My job was to talk to the “offenders”, get as much background history on them (as much as time allowed) and on the actual crime itself, then recommend a sentence to the Judge (obviously something within the sentencing guidelines). I was also occasionally asked to interview the victims of crimes.
These pre-sentencing reports were requested because it was understood that Judges were overwhelmed with cases and didn’t have a clue about the people they were sentencing. The state of New York was saying it wanted to know something about the backgrounds, childhoods and lives of the people they were shutting up—sometimes for very long stretches—in their prisons. It was, I thought, a decent attempt at rendering something as close to justice as possible.
I interviewed men (it was mostly men) who had committed piddling drug offenses (possession of a joint, etc.) and various degrees of theft, but I also talked to men who were guilty of rape, child molestation, vicious assaults on totally helpless people, major drug dealing, and murders. Often these men had long histories of either calculated or mindless violence.
Bad as that could often be—spending time in crummy, depressing prison interview rooms and holding pens, and digging into the sad, doomed lives of these men—what was much worse was talking to the victims of some of these crimes; children who had been repeatedly molested by a family member, women who been attacked and raped on the street or in the hallways of their buildings, old ladies who had been permanently disabled during a purse snatching; wives of store owners shot to death or paralyzed in robberies…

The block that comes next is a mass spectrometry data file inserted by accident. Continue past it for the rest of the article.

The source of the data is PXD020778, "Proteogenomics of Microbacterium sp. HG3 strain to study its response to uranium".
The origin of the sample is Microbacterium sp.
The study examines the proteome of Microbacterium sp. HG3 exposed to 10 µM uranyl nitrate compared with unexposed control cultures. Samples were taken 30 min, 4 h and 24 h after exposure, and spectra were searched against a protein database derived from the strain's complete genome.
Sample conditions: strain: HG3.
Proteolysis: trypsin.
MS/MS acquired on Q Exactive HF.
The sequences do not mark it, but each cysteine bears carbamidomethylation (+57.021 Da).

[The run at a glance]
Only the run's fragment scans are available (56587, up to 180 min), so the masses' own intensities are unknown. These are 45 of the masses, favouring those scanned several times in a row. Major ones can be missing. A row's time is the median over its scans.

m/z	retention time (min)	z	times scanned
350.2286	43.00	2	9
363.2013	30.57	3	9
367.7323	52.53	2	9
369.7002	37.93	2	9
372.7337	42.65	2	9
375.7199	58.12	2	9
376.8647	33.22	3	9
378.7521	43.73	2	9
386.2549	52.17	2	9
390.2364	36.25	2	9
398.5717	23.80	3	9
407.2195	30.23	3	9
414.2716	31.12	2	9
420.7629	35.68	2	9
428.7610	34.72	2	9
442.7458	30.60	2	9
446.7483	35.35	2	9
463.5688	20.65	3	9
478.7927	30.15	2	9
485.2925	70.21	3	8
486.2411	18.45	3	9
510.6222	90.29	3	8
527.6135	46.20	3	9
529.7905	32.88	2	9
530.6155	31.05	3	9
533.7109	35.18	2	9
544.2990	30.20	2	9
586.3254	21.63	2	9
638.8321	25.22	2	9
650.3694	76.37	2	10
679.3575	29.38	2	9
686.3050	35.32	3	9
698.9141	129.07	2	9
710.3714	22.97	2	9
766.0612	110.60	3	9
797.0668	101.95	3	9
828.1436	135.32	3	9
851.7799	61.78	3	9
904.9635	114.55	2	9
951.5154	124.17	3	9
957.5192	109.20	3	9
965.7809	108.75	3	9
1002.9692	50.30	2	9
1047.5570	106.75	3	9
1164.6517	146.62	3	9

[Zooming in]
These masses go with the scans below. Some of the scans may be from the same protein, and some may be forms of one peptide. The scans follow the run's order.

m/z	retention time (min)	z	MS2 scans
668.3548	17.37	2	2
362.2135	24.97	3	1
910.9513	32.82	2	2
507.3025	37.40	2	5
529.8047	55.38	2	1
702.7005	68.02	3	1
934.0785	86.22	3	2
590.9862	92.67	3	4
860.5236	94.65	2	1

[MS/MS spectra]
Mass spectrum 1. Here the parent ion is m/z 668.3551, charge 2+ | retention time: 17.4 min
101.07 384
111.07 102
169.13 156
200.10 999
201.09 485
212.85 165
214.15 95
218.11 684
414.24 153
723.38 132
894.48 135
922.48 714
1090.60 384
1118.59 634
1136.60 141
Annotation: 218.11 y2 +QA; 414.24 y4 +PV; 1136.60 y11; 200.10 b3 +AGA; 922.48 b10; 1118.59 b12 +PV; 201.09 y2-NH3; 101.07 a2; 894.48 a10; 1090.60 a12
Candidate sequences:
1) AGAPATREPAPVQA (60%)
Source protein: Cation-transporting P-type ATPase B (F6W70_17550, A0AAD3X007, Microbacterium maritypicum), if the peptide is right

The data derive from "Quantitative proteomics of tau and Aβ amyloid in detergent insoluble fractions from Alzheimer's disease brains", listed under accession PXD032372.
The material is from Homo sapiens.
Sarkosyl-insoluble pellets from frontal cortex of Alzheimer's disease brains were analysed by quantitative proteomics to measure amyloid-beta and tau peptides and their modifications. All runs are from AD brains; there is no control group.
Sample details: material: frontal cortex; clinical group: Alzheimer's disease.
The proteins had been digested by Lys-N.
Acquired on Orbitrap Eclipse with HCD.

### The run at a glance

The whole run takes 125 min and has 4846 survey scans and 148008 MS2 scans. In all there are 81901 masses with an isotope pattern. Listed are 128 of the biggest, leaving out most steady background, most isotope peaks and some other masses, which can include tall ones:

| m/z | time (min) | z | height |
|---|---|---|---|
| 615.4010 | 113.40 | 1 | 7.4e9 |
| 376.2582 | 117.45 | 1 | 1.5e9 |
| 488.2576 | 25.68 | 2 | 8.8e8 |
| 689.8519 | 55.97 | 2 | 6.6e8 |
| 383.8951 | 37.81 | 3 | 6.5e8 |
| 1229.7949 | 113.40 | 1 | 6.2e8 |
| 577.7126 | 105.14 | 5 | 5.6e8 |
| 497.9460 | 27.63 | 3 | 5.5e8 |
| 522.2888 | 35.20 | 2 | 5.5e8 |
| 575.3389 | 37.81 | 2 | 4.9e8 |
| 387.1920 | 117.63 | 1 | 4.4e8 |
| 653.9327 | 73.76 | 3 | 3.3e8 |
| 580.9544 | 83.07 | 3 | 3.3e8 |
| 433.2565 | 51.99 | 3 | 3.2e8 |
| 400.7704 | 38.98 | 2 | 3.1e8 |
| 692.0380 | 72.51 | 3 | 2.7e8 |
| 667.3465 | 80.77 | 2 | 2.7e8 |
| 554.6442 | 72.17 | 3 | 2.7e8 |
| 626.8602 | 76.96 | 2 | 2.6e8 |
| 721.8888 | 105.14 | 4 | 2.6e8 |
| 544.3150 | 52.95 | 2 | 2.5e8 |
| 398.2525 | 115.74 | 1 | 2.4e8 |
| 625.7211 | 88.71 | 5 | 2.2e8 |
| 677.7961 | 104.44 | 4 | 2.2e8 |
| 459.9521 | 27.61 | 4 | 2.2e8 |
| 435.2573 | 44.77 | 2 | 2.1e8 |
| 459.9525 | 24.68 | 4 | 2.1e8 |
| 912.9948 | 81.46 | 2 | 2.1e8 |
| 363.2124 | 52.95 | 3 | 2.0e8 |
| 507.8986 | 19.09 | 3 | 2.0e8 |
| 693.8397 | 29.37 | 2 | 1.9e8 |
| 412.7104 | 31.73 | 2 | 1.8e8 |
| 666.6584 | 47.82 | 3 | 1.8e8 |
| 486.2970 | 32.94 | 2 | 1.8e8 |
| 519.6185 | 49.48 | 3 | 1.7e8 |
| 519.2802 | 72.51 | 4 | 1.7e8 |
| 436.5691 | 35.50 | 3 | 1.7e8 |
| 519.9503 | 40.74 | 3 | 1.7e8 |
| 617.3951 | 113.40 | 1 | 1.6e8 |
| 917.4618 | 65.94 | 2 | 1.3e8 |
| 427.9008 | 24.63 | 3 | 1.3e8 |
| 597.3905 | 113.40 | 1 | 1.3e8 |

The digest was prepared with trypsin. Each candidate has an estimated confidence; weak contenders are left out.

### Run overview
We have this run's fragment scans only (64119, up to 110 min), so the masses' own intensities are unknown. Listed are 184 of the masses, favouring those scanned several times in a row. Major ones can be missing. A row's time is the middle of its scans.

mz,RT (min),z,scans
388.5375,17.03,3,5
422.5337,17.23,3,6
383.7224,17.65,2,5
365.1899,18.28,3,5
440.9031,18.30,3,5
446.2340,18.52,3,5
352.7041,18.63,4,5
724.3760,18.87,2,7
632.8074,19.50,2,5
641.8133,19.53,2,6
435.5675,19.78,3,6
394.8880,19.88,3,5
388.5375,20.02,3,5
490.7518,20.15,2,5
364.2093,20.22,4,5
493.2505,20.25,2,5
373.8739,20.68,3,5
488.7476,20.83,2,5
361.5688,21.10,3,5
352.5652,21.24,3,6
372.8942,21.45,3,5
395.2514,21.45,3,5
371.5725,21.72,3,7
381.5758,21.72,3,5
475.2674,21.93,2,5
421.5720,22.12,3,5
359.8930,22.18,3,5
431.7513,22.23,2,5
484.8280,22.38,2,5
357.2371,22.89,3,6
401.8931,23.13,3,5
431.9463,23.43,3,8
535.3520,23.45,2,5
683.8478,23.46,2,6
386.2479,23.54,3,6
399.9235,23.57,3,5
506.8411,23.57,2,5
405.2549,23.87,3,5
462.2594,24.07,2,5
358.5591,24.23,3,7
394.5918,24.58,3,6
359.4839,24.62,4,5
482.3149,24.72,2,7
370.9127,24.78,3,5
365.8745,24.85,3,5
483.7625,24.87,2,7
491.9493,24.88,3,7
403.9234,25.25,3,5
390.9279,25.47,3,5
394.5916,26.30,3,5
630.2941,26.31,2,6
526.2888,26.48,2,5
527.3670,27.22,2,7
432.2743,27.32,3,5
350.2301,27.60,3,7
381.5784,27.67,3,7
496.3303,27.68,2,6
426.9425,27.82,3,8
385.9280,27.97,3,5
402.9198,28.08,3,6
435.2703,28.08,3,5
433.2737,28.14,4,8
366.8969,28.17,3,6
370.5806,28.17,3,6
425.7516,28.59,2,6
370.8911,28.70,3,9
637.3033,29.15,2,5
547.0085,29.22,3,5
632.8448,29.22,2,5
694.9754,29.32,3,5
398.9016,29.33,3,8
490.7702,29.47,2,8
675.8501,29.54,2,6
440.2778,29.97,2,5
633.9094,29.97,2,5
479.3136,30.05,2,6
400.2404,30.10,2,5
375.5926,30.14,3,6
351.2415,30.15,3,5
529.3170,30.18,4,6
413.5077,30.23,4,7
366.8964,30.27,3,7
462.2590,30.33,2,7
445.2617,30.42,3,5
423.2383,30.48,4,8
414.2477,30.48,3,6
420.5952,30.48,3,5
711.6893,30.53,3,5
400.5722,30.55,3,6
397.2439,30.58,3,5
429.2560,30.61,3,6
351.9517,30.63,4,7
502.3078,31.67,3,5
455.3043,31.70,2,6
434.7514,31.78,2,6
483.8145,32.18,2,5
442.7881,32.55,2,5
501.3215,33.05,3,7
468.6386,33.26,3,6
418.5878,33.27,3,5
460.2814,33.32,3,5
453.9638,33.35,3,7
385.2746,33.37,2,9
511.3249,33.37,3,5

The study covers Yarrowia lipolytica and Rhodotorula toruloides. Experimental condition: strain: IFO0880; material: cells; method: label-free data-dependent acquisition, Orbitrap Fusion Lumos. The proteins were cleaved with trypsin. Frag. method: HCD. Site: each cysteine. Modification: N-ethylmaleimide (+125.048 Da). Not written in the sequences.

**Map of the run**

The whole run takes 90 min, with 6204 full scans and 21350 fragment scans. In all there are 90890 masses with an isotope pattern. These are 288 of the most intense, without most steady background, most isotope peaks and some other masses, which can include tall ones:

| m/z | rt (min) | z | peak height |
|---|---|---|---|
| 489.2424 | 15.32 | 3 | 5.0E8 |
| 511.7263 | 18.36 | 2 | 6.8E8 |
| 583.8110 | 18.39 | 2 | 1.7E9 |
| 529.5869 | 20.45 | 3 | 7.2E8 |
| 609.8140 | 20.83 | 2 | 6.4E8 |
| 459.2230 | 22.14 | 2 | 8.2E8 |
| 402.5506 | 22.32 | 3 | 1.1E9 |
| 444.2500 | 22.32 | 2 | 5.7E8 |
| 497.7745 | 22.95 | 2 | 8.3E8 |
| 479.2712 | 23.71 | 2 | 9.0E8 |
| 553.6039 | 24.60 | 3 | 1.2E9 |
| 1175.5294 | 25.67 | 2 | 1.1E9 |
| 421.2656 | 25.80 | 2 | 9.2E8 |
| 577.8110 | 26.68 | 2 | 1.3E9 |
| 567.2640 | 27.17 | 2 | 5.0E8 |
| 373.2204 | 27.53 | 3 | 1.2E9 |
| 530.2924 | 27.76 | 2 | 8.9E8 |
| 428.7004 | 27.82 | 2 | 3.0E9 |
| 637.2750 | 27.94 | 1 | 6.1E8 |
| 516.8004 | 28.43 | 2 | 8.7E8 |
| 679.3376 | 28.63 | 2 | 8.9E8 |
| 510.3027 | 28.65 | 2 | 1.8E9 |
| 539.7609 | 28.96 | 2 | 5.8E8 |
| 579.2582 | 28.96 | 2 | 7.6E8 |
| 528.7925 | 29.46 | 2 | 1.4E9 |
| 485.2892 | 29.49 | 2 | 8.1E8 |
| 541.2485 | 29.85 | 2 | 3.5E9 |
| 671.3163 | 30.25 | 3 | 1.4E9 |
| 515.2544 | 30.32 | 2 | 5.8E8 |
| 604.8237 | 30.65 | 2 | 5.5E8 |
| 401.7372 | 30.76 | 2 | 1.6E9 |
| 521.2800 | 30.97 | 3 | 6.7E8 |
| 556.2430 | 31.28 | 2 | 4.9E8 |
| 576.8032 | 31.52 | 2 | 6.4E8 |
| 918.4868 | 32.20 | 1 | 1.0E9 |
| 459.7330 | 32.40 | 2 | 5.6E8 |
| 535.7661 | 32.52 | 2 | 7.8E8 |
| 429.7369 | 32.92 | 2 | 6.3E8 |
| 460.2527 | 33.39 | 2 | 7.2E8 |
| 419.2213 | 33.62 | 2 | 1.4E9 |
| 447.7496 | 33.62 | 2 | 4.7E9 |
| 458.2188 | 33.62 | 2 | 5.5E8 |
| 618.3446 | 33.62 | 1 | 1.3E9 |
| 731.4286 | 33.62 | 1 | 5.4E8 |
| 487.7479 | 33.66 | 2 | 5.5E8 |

I came out of these people’s apartments and houses full of rage and a burning desire for revenge on the monsters who did these things to them.
Being a probation officer completely changed my feelings about capital punishment. I had not the slightest doubt after doing this job for a couple of years that some people needed to be permanently removed from the planet. Even if they were put away for the rest of their lives, it wasn’t enough punishment for what they’d done.
My own desire for vengeance for what I had suffered as a kid fused with the victimization of the people I spoke to and I wound up feeling as if I had been appointed the official Officer of Retribution—the sword of God, so to speak.
I felt so strongly about this, based on what I had seen and heard on the job, that I sometimes said that if they needed volunteers to pull the switch, I’d step forward and do it myself. But the truth was I never could have done that—it was just a measure of how righteously angry I felt.